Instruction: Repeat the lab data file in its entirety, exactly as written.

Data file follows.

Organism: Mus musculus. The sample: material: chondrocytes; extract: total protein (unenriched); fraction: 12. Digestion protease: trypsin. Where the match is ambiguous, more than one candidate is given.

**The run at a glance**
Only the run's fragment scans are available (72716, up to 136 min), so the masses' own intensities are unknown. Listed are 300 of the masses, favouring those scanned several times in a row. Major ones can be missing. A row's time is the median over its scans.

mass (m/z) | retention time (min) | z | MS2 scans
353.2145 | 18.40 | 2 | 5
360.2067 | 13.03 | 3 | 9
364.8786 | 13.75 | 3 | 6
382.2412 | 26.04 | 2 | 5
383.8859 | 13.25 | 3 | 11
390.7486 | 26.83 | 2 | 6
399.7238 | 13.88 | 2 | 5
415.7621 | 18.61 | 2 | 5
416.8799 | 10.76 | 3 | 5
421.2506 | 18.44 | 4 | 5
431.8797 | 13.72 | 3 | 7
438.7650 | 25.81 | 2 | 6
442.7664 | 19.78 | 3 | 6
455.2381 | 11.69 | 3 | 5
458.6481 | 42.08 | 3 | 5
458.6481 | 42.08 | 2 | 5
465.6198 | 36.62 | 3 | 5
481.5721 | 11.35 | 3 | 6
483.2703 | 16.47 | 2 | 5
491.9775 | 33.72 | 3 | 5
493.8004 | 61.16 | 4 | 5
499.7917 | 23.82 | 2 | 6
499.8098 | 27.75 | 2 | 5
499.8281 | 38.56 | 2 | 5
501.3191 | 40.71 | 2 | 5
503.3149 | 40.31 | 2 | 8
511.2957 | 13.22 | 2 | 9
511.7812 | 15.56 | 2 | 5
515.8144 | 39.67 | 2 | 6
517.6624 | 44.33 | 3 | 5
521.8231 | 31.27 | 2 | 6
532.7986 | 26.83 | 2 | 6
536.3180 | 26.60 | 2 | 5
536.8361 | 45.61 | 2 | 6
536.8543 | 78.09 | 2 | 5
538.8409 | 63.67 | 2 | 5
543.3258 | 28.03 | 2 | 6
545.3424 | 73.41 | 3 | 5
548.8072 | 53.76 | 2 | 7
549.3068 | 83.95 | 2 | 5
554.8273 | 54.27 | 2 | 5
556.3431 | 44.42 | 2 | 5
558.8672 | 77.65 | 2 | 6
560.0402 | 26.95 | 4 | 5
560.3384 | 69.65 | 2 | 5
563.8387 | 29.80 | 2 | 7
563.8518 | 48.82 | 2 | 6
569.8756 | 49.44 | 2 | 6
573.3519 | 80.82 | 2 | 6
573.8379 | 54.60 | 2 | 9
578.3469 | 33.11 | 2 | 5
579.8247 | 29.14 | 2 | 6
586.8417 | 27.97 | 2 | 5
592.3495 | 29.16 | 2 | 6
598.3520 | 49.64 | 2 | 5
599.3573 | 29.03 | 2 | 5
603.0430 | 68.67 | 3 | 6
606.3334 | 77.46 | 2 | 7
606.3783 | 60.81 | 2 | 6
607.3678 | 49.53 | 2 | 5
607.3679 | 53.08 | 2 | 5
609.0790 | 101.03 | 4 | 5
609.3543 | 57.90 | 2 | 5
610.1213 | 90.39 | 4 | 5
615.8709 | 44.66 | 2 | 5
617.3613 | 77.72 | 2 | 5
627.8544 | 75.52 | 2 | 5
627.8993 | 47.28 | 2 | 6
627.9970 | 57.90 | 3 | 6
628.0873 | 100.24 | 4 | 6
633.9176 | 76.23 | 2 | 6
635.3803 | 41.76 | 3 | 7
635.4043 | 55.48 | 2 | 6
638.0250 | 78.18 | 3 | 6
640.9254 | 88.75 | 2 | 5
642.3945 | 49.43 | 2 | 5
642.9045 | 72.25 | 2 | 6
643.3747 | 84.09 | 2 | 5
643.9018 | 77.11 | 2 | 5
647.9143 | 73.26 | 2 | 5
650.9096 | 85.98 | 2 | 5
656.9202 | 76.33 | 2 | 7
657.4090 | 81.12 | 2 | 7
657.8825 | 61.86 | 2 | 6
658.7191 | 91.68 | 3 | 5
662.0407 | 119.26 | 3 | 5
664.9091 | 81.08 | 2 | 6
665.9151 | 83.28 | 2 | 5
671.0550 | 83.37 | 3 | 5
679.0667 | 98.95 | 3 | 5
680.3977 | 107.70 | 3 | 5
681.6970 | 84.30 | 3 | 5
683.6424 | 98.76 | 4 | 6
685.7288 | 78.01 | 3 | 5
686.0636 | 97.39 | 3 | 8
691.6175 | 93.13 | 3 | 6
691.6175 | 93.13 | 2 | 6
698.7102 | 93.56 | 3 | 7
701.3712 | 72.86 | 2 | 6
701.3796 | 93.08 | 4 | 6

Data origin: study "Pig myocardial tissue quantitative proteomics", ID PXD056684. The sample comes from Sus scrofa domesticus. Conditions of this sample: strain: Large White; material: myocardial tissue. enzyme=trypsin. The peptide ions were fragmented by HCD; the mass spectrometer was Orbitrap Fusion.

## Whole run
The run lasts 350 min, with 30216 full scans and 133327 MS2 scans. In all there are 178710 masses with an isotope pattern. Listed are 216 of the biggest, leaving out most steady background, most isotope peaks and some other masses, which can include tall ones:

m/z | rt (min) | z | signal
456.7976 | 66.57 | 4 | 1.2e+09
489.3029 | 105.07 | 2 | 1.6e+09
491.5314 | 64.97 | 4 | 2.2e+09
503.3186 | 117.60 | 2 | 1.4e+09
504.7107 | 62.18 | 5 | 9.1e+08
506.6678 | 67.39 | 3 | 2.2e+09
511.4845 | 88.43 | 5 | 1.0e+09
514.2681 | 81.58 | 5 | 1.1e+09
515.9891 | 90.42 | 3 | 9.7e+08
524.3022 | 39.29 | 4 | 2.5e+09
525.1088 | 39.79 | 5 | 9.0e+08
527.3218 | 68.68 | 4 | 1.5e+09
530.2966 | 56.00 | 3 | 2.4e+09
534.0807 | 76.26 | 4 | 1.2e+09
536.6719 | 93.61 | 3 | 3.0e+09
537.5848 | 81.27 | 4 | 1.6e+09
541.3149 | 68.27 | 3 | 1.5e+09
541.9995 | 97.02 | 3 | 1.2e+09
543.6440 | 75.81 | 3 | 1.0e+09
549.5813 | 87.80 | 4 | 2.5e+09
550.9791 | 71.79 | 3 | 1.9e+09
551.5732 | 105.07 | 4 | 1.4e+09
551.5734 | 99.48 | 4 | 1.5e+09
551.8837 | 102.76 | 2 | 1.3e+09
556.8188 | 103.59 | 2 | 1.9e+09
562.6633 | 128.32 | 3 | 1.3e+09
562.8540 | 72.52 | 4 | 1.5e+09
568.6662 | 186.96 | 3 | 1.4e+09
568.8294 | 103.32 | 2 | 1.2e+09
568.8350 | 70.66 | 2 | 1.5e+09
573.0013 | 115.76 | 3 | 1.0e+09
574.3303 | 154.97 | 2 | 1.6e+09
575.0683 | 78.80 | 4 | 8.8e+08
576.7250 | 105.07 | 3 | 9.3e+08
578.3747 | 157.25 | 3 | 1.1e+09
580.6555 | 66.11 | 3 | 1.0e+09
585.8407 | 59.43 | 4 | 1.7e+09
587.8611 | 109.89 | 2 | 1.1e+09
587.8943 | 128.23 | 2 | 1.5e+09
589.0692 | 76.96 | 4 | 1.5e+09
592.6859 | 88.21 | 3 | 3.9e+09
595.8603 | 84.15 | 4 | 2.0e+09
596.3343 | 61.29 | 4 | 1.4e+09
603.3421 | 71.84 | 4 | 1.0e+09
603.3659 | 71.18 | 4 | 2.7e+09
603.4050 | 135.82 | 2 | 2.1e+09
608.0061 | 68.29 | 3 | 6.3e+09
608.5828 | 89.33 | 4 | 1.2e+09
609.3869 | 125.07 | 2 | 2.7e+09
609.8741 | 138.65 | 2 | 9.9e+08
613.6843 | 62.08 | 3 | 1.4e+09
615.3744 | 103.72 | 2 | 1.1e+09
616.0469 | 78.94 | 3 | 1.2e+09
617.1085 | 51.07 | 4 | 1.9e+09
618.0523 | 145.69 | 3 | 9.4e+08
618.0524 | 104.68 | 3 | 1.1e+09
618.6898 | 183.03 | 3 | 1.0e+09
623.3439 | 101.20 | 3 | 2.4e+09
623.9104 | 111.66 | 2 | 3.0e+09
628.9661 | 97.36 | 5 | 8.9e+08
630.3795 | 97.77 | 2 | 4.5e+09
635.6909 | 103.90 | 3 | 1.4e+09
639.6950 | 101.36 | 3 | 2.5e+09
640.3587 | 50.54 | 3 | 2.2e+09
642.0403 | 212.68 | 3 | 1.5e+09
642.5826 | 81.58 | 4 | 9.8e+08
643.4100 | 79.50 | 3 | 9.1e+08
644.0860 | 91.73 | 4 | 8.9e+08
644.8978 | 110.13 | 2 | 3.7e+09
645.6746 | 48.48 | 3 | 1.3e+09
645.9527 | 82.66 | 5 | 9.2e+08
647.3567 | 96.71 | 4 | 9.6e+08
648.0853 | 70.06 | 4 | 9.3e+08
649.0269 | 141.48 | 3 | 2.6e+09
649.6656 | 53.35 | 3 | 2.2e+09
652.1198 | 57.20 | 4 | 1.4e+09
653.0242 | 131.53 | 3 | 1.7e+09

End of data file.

Organism: Mus musculus. The sample: material: chondrocytes; extract: total protein (unenriched); fraction: 12. Digestion protease: trypsin. Where the match is ambiguous, more than one candidate is given.

**The run at a glance**
Only the run's fragment scans are available (72716, up to 136 min), so the masses' own intensities are unknown. Listed are 300 of the masses, favouring those scanned several times in a row. Major ones can be missing. A row's time is the median over its scans.

mass (m/z) | retention time (min) | z | MS2 scans
353.2145 | 18.40 | 2 | 5
360.2067 | 13.03 | 3 | 9
364.8786 | 13.75 | 3 | 6
382.2412 | 26.04 | 2 | 5
383.8859 | 13.25 | 3 | 11
390.7486 | 26.83 | 2 | 6
399.7238 | 13.88 | 2 | 5
415.7621 | 18.61 | 2 | 5
416.8799 | 10.76 | 3 | 5
421.2506 | 18.44 | 4 | 5
431.8797 | 13.72 | 3 | 7
438.7650 | 25.81 | 2 | 6
442.7664 | 19.78 | 3 | 6
455.2381 | 11.69 | 3 | 5
458.6481 | 42.08 | 3 | 5
458.6481 | 42.08 | 2 | 5
465.6198 | 36.62 | 3 | 5
481.5721 | 11.35 | 3 | 6
483.2703 | 16.47 | 2 | 5
491.9775 | 33.72 | 3 | 5
493.8004 | 61.16 | 4 | 5
499.7917 | 23.82 | 2 | 6
499.8098 | 27.75 | 2 | 5
499.8281 | 38.56 | 2 | 5
501.3191 | 40.71 | 2 | 5
503.3149 | 40.31 | 2 | 8
511.2957 | 13.22 | 2 | 9
511.7812 | 15.56 | 2 | 5
515.8144 | 39.67 | 2 | 6
517.6624 | 44.33 | 3 | 5
521.8231 | 31.27 | 2 | 6
532.7986 | 26.83 | 2 | 6
536.3180 | 26.60 | 2 | 5
536.8361 | 45.61 | 2 | 6
536.8543 | 78.09 | 2 | 5
538.8409 | 63.67 | 2 | 5
543.3258 | 28.03 | 2 | 6
545.3424 | 73.41 | 3 | 5
548.8072 | 53.76 | 2 | 7
549.3068 | 83.95 | 2 | 5
554.8273 | 54.27 | 2 | 5
556.3431 | 44.42 | 2 | 5
558.8672 | 77.65 | 2 | 6
560.0402 | 26.95 | 4 | 5
560.3384 | 69.65 | 2 | 5
563.8387 | 29.80 | 2 | 7
563.8518 | 48.82 | 2 | 6
569.8756 | 49.44 | 2 | 6
573.3519 | 80.82 | 2 | 6
573.8379 | 54.60 | 2 | 9
578.3469 | 33.11 | 2 | 5
579.8247 | 29.14 | 2 | 6
586.8417 | 27.97 | 2 | 5
592.3495 | 29.16 | 2 | 6
598.3520 | 49.64 | 2 | 5
599.3573 | 29.03 | 2 | 5
603.0430 | 68.67 | 3 | 6
606.3334 | 77.46 | 2 | 7
606.3783 | 60.81 | 2 | 6
607.3678 | 49.53 | 2 | 5
607.3679 | 53.08 | 2 | 5
609.0790 | 101.03 | 4 | 5
609.3543 | 57.90 | 2 | 5
610.1213 | 90.39 | 4 | 5
615.8709 | 44.66 | 2 | 5
617.3613 | 77.72 | 2 | 5
627.8544 | 75.52 | 2 | 5
627.8993 | 47.28 | 2 | 6
627.9970 | 57.90 | 3 | 6
628.0873 | 100.24 | 4 | 6
633.9176 | 76.23 | 2 | 6
635.3803 | 41.76 | 3 | 7
635.4043 | 55.48 | 2 | 6
638.0250 | 78.18 | 3 | 6
640.9254 | 88.75 | 2 | 5
642.3945 | 49.43 | 2 | 5
642.9045 | 72.25 | 2 | 6
643.3747 | 84.09 | 2 | 5
643.9018 | 77.11 | 2 | 5
647.9143 | 73.26 | 2 | 5
650.9096 | 85.98 | 2 | 5
656.9202 | 76.33 | 2 | 7
657.4090 | 81.12 | 2 | 7
657.8825 | 61.86 | 2 | 6
658.7191 | 91.68 | 3 | 5
662.0407 | 119.26 | 3 | 5
664.9091 | 81.08 | 2 | 6
665.9151 | 83.28 | 2 | 5
671.0550 | 83.37 | 3 | 5
679.0667 | 98.95 | 3 | 5
680.3977 | 107.70 | 3 | 5
681.6970 | 84.30 | 3 | 5
683.6424 | 98.76 | 4 | 6
685.7288 | 78.01 | 3 | 5
686.0636 | 97.39 | 3 | 8
691.6175 | 93.13 | 3 | 6
691.6175 | 93.13 | 2 | 6
698.7102 | 93.56 | 3 | 7
701.3712 | 72.86 | 2 | 6
701.3796 | 93.08 | 4 | 6

Data origin: study "Pig myocardial tissue quantitative proteomics", ID PXD056684. The sample comes from Sus scrofa domesticus. Conditions of this sample: strain: Large White; material: myocardial tissue. enzyme=trypsin. The peptide ions were fragmented by HCD; the mass spectrometer was Orbitrap Fusion.

## Whole run
The run lasts 350 min, with 30216 full scans and 133327 MS2 scans. In all there are 178710 masses with an isotope pattern. Listed are 216 of the biggest, leaving out most steady background, most isotope peaks and some other masses, which can include tall ones:

m/z | rt (min) | z | signal
456.7976 | 66.57 | 4 | 1.2e+09
489.3029 | 105.07 | 2 | 1.6e+09
491.5314 | 64.97 | 4 | 2.2e+09
503.3186 | 117.60 | 2 | 1.4e+09
504.7107 | 62.18 | 5 | 9.1e+08
506.6678 | 67.39 | 3 | 2.2e+09
511.4845 | 88.43 | 5 | 1.0e+09
514.2681 | 81.58 | 5 | 1.1e+09
515.9891 | 90.42 | 3 | 9.7e+08
524.3022 | 39.29 | 4 | 2.5e+09
525.1088 | 39.79 | 5 | 9.0e+08
527.3218 | 68.68 | 4 | 1.5e+09
530.2966 | 56.00 | 3 | 2.4e+09
534.0807 | 76.26 | 4 | 1.2e+09
536.6719 | 93.61 | 3 | 3.0e+09
537.5848 | 81.27 | 4 | 1.6e+09
541.3149 | 68.27 | 3 | 1.5e+09
541.9995 | 97.02 | 3 | 1.2e+09
543.6440 | 75.81 | 3 | 1.0e+09
549.5813 | 87.80 | 4 | 2.5e+09
550.9791 | 71.79 | 3 | 1.9e+09
551.5732 | 105.07 | 4 | 1.4e+09
551.5734 | 99.48 | 4 | 1.5e+09
551.8837 | 102.76 | 2 | 1.3e+09
556.8188 | 103.59 | 2 | 1.9e+09
562.6633 | 128.32 | 3 | 1.3e+09
562.8540 | 72.52 | 4 | 1.5e+09
568.6662 | 186.96 | 3 | 1.4e+09
568.8294 | 103.32 | 2 | 1.2e+09
568.8350 | 70.66 | 2 | 1.5e+09
573.0013 | 115.76 | 3 | 1.0e+09
574.3303 | 154.97 | 2 | 1.6e+09
575.0683 | 78.80 | 4 | 8.8e+08
576.7250 | 105.07 | 3 | 9.3e+08
578.3747 | 157.25 | 3 | 1.1e+09
580.6555 | 66.11 | 3 | 1.0e+09
585.8407 | 59.43 | 4 | 1.7e+09
587.8611 | 109.89 | 2 | 1.1e+09
587.8943 | 128.23 | 2 | 1.5e+09
589.0692 | 76.96 | 4 | 1.5e+09
592.6859 | 88.21 | 3 | 3.9e+09
595.8603 | 84.15 | 4 | 2.0e+09
596.3343 | 61.29 | 4 | 1.4e+09
603.3421 | 71.84 | 4 | 1.0e+09
603.3659 | 71.18 | 4 | 2.7e+09
603.4050 | 135.82 | 2 | 2.1e+09
608.0061 | 68.29 | 3 | 6.3e+09
608.5828 | 89.33 | 4 | 1.2e+09
609.3869 | 125.07 | 2 | 2.7e+09
609.8741 | 138.65 | 2 | 9.9e+08
613.6843 | 62.08 | 3 | 1.4e+09
615.3744 | 103.72 | 2 | 1.1e+09
616.0469 | 78.94 | 3 | 1.2e+09
617.1085 | 51.07 | 4 | 1.9e+09
618.0523 | 145.69 | 3 | 9.4e+08
618.0524 | 104.68 | 3 | 1.1e+09
618.6898 | 183.03 | 3 | 1.0e+09
623.3439 | 101.20 | 3 | 2.4e+09
623.9104 | 111.66 | 2 | 3.0e+09
628.9661 | 97.36 | 5 | 8.9e+08
630.3795 | 97.77 | 2 | 4.5e+09
635.6909 | 103.90 | 3 | 1.4e+09
639.6950 | 101.36 | 3 | 2.5e+09
640.3587 | 50.54 | 3 | 2.2e+09
642.0403 | 212.68 | 3 | 1.5e+09
642.5826 | 81.58 | 4 | 9.8e+08
643.4100 | 79.50 | 3 | 9.1e+08
644.0860 | 91.73 | 4 | 8.9e+08
644.8978 | 110.13 | 2 | 3.7e+09
645.6746 | 48.48 | 3 | 1.3e+09
645.9527 | 82.66 | 5 | 9.2e+08
647.3567 | 96.71 | 4 | 9.6e+08
648.0853 | 70.06 | 4 | 9.3e+08
649.0269 | 141.48 | 3 | 2.6e+09
649.6656 | 53.35 | 3 | 2.2e+09
652.1198 | 57.20 | 4 | 1.4e+09
653.0242 | 131.53 | 3 | 1.7e+09